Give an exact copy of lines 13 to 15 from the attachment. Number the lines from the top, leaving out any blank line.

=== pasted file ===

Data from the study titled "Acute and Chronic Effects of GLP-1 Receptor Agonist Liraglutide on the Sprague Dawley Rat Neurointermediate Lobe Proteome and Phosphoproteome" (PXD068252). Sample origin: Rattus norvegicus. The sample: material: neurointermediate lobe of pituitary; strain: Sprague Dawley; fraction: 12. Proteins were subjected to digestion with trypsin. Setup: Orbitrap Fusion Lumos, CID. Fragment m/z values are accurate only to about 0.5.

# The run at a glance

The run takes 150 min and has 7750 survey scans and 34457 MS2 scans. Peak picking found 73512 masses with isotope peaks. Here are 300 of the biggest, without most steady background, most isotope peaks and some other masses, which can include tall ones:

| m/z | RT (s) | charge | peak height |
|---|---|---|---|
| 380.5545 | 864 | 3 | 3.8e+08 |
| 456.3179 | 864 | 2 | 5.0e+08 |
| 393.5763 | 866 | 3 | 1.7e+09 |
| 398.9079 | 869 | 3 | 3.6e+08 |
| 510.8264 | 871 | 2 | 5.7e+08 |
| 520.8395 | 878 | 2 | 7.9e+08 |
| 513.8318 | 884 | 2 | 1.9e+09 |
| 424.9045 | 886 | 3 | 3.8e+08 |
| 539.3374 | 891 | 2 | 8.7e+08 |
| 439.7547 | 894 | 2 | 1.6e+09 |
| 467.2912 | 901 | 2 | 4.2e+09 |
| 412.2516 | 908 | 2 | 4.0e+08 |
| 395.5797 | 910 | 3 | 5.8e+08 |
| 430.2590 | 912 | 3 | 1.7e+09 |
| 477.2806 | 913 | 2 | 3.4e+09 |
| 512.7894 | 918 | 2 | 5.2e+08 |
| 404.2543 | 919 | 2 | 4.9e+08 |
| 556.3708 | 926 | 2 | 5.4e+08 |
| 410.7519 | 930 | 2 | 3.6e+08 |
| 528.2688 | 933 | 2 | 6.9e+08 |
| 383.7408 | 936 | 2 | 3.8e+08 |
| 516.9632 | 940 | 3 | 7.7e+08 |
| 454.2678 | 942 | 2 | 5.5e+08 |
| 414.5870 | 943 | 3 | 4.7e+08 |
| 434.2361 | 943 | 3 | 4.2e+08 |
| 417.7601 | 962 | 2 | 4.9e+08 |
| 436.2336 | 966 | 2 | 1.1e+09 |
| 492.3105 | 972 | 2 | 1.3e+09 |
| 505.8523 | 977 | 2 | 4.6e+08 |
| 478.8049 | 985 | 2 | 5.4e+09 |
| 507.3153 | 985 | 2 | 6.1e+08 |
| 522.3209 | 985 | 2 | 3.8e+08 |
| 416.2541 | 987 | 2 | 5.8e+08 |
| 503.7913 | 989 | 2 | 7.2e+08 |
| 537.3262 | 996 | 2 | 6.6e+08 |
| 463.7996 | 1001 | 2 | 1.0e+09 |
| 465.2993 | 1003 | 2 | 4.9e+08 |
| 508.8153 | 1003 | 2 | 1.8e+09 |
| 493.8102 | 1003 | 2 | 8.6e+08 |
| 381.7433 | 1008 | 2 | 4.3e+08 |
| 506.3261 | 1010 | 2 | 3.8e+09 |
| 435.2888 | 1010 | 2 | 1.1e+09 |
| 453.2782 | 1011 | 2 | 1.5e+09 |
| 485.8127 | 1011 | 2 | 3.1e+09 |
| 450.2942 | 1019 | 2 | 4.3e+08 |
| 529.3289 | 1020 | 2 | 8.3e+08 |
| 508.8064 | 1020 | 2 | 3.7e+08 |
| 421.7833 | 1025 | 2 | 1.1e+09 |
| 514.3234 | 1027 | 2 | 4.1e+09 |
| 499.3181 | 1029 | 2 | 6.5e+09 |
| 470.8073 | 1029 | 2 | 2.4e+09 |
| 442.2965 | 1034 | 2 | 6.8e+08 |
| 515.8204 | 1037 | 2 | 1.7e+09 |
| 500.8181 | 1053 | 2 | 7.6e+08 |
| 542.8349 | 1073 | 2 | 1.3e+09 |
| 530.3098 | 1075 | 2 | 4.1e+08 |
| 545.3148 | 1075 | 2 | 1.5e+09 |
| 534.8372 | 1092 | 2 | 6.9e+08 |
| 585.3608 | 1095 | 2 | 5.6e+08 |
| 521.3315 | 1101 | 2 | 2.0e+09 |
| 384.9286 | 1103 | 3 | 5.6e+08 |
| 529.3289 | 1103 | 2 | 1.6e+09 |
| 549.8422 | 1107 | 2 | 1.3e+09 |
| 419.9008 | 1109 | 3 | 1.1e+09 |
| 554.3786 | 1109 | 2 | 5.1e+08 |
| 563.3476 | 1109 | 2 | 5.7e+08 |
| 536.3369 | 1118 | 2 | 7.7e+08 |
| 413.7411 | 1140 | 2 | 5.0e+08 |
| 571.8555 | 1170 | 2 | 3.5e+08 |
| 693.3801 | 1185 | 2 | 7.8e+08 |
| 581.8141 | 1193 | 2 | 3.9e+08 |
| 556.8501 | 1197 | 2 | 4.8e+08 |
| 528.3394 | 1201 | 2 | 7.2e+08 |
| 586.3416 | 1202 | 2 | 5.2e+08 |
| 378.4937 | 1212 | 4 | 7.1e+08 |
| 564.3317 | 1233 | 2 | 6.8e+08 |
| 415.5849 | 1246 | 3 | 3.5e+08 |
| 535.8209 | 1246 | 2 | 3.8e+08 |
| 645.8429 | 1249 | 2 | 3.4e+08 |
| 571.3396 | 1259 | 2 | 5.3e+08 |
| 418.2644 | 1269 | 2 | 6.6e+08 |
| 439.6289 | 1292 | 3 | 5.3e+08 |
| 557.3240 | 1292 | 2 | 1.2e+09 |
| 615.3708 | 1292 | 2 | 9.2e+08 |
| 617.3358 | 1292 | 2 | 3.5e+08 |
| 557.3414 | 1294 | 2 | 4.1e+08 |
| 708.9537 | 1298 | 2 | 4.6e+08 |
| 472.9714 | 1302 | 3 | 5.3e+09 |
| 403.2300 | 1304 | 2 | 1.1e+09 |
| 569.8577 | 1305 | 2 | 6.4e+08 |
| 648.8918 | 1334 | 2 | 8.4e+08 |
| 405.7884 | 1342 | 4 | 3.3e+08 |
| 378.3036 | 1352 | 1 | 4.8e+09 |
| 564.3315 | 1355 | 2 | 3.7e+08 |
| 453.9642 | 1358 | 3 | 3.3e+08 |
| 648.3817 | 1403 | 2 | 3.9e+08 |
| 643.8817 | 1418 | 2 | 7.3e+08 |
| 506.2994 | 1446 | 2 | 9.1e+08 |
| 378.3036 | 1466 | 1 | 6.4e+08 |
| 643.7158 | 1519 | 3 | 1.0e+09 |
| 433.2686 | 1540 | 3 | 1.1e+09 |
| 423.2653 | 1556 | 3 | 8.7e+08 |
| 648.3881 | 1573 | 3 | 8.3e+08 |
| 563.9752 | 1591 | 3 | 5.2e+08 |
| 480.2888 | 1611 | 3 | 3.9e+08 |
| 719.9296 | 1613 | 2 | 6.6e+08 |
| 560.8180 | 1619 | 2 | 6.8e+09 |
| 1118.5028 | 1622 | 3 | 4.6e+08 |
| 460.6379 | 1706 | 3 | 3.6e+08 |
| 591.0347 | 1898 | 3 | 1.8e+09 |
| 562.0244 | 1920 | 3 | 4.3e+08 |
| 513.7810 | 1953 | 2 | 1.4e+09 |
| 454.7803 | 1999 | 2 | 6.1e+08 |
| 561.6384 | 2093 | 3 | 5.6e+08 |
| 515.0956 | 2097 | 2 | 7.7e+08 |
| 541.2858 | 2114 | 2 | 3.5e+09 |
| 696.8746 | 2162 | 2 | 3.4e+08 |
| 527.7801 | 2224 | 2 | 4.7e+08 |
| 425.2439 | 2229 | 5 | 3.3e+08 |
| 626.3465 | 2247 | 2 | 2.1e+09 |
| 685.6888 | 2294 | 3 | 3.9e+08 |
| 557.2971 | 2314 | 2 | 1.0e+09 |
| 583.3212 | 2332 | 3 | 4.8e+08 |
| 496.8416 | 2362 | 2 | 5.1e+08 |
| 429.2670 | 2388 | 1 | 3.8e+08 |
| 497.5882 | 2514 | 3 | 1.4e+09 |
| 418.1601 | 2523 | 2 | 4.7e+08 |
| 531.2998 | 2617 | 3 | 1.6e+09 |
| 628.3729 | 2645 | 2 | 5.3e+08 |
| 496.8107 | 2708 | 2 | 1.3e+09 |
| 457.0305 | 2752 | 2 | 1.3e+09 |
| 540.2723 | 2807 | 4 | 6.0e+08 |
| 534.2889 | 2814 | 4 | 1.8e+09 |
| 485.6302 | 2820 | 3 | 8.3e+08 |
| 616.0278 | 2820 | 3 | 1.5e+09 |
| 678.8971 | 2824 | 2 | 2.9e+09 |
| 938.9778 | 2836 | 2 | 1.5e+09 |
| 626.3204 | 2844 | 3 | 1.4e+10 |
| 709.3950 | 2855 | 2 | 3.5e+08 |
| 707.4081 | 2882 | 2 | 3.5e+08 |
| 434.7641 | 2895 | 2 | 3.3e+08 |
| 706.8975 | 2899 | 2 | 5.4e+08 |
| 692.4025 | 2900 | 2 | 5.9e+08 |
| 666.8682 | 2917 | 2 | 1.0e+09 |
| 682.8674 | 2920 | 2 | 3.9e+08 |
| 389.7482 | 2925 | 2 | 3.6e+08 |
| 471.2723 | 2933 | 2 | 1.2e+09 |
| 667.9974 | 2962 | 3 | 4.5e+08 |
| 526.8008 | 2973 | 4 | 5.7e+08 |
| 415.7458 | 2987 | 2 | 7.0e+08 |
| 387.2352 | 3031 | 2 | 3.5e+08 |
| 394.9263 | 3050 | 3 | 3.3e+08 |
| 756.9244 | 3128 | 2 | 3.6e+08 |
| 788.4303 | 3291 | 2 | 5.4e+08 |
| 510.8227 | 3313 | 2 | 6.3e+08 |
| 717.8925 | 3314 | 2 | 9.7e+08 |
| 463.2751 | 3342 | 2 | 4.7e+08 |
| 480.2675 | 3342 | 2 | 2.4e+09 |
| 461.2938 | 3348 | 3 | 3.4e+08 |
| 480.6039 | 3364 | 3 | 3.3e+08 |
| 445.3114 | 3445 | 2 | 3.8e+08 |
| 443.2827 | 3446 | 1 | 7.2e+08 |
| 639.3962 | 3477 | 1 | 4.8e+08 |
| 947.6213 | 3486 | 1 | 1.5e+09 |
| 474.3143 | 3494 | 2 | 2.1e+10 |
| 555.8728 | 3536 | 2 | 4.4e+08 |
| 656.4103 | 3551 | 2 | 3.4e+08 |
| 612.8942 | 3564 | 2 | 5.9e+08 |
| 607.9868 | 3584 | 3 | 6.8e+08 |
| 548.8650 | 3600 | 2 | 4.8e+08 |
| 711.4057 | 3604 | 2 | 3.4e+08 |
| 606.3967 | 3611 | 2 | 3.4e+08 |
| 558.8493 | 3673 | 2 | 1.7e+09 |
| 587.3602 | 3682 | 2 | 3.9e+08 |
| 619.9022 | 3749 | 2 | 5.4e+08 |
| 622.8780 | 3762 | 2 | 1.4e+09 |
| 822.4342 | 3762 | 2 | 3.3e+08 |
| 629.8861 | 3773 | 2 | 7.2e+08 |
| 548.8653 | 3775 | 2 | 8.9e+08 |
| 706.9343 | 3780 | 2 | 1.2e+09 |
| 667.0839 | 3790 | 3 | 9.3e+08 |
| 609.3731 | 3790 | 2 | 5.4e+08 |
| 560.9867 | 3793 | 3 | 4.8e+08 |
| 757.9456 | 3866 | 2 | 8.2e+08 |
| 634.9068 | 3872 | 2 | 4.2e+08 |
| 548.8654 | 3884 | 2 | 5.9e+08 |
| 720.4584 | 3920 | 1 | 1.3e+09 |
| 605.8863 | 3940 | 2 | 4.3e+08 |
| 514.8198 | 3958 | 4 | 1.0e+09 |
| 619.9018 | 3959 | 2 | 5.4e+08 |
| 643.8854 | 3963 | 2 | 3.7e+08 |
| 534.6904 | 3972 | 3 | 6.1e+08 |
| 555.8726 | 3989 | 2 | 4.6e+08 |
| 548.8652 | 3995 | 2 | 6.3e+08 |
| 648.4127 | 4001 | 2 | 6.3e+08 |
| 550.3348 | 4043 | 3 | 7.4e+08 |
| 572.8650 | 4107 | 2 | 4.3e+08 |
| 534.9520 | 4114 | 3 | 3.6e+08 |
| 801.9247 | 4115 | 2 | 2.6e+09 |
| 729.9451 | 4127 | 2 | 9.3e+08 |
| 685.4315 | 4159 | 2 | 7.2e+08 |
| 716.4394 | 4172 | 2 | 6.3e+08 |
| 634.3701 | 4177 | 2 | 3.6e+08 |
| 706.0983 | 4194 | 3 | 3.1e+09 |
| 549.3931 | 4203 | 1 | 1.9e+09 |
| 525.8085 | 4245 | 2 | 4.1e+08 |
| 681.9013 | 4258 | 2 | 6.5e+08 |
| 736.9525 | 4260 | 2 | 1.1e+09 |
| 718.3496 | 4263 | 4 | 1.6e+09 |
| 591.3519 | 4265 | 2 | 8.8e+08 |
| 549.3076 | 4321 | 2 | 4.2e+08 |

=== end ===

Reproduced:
| 424.9045 | 886 | 3 | 3.8e+08 |
| 539.3374 | 891 | 2 | 8.7e+08 |
| 439.7547 | 894 | 2 | 1.6e+09 |